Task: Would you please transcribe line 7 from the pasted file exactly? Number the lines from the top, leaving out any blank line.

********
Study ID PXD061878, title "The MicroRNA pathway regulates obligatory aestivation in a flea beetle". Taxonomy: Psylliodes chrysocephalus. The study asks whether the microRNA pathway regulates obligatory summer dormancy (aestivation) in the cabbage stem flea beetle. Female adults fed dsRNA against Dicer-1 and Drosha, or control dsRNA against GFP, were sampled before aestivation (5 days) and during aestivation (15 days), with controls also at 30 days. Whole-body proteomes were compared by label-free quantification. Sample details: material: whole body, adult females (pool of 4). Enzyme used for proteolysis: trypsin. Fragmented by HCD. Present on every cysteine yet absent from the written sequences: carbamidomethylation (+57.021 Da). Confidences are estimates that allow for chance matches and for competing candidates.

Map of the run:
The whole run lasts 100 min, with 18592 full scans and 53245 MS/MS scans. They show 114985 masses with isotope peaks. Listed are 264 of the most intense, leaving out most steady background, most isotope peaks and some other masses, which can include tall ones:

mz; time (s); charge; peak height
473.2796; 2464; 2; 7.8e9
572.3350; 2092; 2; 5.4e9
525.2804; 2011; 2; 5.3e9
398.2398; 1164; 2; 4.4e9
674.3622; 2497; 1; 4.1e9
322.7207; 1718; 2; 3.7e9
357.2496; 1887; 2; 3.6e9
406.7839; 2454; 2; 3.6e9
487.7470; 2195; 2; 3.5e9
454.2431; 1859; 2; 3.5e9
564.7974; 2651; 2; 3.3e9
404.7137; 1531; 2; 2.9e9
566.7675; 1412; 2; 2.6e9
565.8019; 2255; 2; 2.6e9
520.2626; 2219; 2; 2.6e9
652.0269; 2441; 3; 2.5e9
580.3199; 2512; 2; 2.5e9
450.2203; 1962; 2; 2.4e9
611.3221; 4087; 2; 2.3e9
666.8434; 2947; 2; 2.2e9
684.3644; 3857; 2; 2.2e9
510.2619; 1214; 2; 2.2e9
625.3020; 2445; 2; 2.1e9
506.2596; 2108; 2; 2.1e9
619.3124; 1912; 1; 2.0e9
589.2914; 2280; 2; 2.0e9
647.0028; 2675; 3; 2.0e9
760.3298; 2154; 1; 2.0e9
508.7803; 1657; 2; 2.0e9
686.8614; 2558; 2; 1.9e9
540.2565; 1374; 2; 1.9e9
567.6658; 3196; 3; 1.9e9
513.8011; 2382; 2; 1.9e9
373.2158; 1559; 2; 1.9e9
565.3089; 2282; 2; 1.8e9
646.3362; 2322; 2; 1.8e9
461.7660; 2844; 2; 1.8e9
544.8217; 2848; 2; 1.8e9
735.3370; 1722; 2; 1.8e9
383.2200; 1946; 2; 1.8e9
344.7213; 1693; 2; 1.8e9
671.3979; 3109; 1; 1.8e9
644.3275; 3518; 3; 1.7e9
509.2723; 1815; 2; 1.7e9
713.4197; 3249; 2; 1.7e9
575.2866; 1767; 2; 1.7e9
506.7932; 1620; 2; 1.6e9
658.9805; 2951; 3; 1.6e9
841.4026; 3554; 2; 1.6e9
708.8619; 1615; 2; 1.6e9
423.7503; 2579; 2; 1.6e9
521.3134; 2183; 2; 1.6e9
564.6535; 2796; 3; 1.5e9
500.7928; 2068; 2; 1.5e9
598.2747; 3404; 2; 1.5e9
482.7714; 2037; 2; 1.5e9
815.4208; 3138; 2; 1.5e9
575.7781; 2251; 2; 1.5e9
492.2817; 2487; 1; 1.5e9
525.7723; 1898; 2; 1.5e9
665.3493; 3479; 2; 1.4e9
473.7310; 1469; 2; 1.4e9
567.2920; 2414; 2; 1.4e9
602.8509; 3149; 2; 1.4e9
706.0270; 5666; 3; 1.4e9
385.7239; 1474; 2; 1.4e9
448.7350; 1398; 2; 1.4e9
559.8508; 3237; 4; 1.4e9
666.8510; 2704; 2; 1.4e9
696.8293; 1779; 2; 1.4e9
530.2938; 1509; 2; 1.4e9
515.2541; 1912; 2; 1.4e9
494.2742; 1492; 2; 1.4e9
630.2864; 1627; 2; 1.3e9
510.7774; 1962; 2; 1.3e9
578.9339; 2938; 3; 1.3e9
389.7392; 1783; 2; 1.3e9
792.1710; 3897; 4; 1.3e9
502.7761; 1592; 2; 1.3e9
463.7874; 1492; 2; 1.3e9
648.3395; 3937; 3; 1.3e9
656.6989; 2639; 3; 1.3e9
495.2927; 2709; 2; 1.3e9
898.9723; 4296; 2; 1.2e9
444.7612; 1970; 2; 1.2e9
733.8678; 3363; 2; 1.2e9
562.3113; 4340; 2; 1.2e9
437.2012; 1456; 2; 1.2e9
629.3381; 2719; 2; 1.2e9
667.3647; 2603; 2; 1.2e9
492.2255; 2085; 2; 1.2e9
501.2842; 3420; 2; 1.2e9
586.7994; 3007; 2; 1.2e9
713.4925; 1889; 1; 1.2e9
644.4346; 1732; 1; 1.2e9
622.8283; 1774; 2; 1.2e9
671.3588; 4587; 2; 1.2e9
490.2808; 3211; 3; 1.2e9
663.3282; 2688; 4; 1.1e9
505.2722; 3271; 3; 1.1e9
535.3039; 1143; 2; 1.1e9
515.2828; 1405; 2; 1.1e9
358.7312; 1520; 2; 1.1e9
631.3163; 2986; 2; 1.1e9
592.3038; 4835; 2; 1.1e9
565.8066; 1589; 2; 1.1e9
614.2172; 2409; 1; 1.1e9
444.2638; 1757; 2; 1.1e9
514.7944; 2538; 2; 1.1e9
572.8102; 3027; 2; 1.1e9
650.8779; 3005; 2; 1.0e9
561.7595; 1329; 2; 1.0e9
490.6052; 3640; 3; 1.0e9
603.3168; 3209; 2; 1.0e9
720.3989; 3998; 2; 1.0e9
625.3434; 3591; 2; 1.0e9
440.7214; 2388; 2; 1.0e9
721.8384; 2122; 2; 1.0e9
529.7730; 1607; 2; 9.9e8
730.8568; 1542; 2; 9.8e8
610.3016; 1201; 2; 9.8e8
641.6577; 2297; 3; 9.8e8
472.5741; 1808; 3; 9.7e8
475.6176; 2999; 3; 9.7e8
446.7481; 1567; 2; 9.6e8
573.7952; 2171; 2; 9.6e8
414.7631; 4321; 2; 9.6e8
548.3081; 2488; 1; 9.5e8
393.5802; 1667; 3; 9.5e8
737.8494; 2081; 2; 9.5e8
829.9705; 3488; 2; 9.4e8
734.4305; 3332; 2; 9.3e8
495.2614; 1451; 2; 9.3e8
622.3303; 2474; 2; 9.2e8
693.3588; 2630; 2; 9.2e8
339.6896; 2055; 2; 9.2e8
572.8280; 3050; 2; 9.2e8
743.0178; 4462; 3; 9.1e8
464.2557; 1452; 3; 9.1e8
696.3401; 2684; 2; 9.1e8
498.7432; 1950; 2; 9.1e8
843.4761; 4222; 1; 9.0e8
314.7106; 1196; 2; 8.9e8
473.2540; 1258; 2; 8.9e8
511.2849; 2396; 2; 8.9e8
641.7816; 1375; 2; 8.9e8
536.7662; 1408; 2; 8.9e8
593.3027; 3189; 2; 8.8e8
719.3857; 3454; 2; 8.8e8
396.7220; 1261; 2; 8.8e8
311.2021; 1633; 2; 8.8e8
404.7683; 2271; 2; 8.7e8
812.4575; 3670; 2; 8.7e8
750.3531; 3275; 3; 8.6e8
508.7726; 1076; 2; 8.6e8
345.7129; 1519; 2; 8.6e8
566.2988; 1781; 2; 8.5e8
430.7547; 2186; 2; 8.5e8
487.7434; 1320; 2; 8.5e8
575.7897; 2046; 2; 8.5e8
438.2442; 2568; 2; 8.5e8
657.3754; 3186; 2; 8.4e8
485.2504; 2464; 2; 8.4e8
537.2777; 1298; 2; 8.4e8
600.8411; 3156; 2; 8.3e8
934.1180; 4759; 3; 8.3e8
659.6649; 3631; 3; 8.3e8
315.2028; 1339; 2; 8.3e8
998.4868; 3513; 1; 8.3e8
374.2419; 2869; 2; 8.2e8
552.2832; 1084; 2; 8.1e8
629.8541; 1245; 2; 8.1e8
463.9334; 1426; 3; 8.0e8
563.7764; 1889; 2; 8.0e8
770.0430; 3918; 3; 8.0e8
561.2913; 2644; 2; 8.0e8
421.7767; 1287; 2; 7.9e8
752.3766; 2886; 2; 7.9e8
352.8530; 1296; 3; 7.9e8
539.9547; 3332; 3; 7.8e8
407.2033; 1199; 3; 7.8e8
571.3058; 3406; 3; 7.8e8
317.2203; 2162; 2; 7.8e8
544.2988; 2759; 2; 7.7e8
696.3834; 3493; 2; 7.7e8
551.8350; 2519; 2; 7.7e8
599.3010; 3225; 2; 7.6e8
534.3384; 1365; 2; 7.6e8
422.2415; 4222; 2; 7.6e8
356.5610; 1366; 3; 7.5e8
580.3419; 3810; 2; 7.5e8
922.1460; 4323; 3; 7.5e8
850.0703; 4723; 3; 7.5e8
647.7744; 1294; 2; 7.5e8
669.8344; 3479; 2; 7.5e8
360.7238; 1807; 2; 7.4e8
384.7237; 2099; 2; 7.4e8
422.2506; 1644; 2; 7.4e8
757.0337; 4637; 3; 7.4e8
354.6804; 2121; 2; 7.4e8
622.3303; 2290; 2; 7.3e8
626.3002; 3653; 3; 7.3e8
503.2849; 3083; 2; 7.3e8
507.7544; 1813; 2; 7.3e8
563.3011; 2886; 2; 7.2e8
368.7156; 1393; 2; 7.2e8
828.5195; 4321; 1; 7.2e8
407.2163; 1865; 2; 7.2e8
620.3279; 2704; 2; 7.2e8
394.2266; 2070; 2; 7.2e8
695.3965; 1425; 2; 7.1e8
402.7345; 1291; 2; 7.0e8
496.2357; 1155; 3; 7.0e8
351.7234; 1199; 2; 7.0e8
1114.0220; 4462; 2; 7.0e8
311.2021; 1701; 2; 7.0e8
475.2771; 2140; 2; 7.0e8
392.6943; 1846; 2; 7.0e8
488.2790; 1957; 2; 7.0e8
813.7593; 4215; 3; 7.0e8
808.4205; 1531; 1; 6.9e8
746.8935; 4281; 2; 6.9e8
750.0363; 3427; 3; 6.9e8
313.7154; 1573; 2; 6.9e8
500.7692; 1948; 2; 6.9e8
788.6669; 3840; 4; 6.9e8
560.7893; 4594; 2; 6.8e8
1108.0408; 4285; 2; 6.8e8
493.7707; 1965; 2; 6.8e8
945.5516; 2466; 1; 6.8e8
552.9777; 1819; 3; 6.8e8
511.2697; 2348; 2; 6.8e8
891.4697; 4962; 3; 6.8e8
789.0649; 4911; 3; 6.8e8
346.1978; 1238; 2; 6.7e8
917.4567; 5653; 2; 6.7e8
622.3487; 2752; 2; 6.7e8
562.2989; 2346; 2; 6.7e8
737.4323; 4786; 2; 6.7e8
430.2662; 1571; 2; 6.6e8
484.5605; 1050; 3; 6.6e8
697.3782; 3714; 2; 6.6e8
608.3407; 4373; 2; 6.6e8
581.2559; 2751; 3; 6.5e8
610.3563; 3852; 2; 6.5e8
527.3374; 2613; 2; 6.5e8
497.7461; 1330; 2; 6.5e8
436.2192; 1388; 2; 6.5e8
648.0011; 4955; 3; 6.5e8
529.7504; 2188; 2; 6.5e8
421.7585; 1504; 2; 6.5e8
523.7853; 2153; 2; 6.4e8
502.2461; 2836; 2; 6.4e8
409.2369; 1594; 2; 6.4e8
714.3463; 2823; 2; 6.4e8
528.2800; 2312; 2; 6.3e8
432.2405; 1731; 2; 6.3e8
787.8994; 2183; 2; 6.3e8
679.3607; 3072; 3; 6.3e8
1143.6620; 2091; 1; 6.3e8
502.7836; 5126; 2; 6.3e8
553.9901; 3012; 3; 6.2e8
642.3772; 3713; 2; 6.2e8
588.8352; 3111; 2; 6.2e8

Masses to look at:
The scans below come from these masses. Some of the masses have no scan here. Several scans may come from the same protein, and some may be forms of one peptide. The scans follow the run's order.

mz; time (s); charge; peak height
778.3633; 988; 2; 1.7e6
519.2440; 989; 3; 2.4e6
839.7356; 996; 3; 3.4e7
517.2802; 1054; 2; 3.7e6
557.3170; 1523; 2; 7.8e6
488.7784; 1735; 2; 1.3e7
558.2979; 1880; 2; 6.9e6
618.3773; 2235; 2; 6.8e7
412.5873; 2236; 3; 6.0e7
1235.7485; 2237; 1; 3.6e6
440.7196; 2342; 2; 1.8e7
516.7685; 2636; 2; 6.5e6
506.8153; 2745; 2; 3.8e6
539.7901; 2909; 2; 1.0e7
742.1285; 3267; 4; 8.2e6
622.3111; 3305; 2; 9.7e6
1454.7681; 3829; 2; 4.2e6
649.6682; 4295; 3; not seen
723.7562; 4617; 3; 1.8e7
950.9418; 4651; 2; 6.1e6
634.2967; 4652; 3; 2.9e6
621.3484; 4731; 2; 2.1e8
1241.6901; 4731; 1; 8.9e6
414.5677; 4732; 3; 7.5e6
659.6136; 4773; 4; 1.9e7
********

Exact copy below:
525.2804; 2011; 2; 5.3e9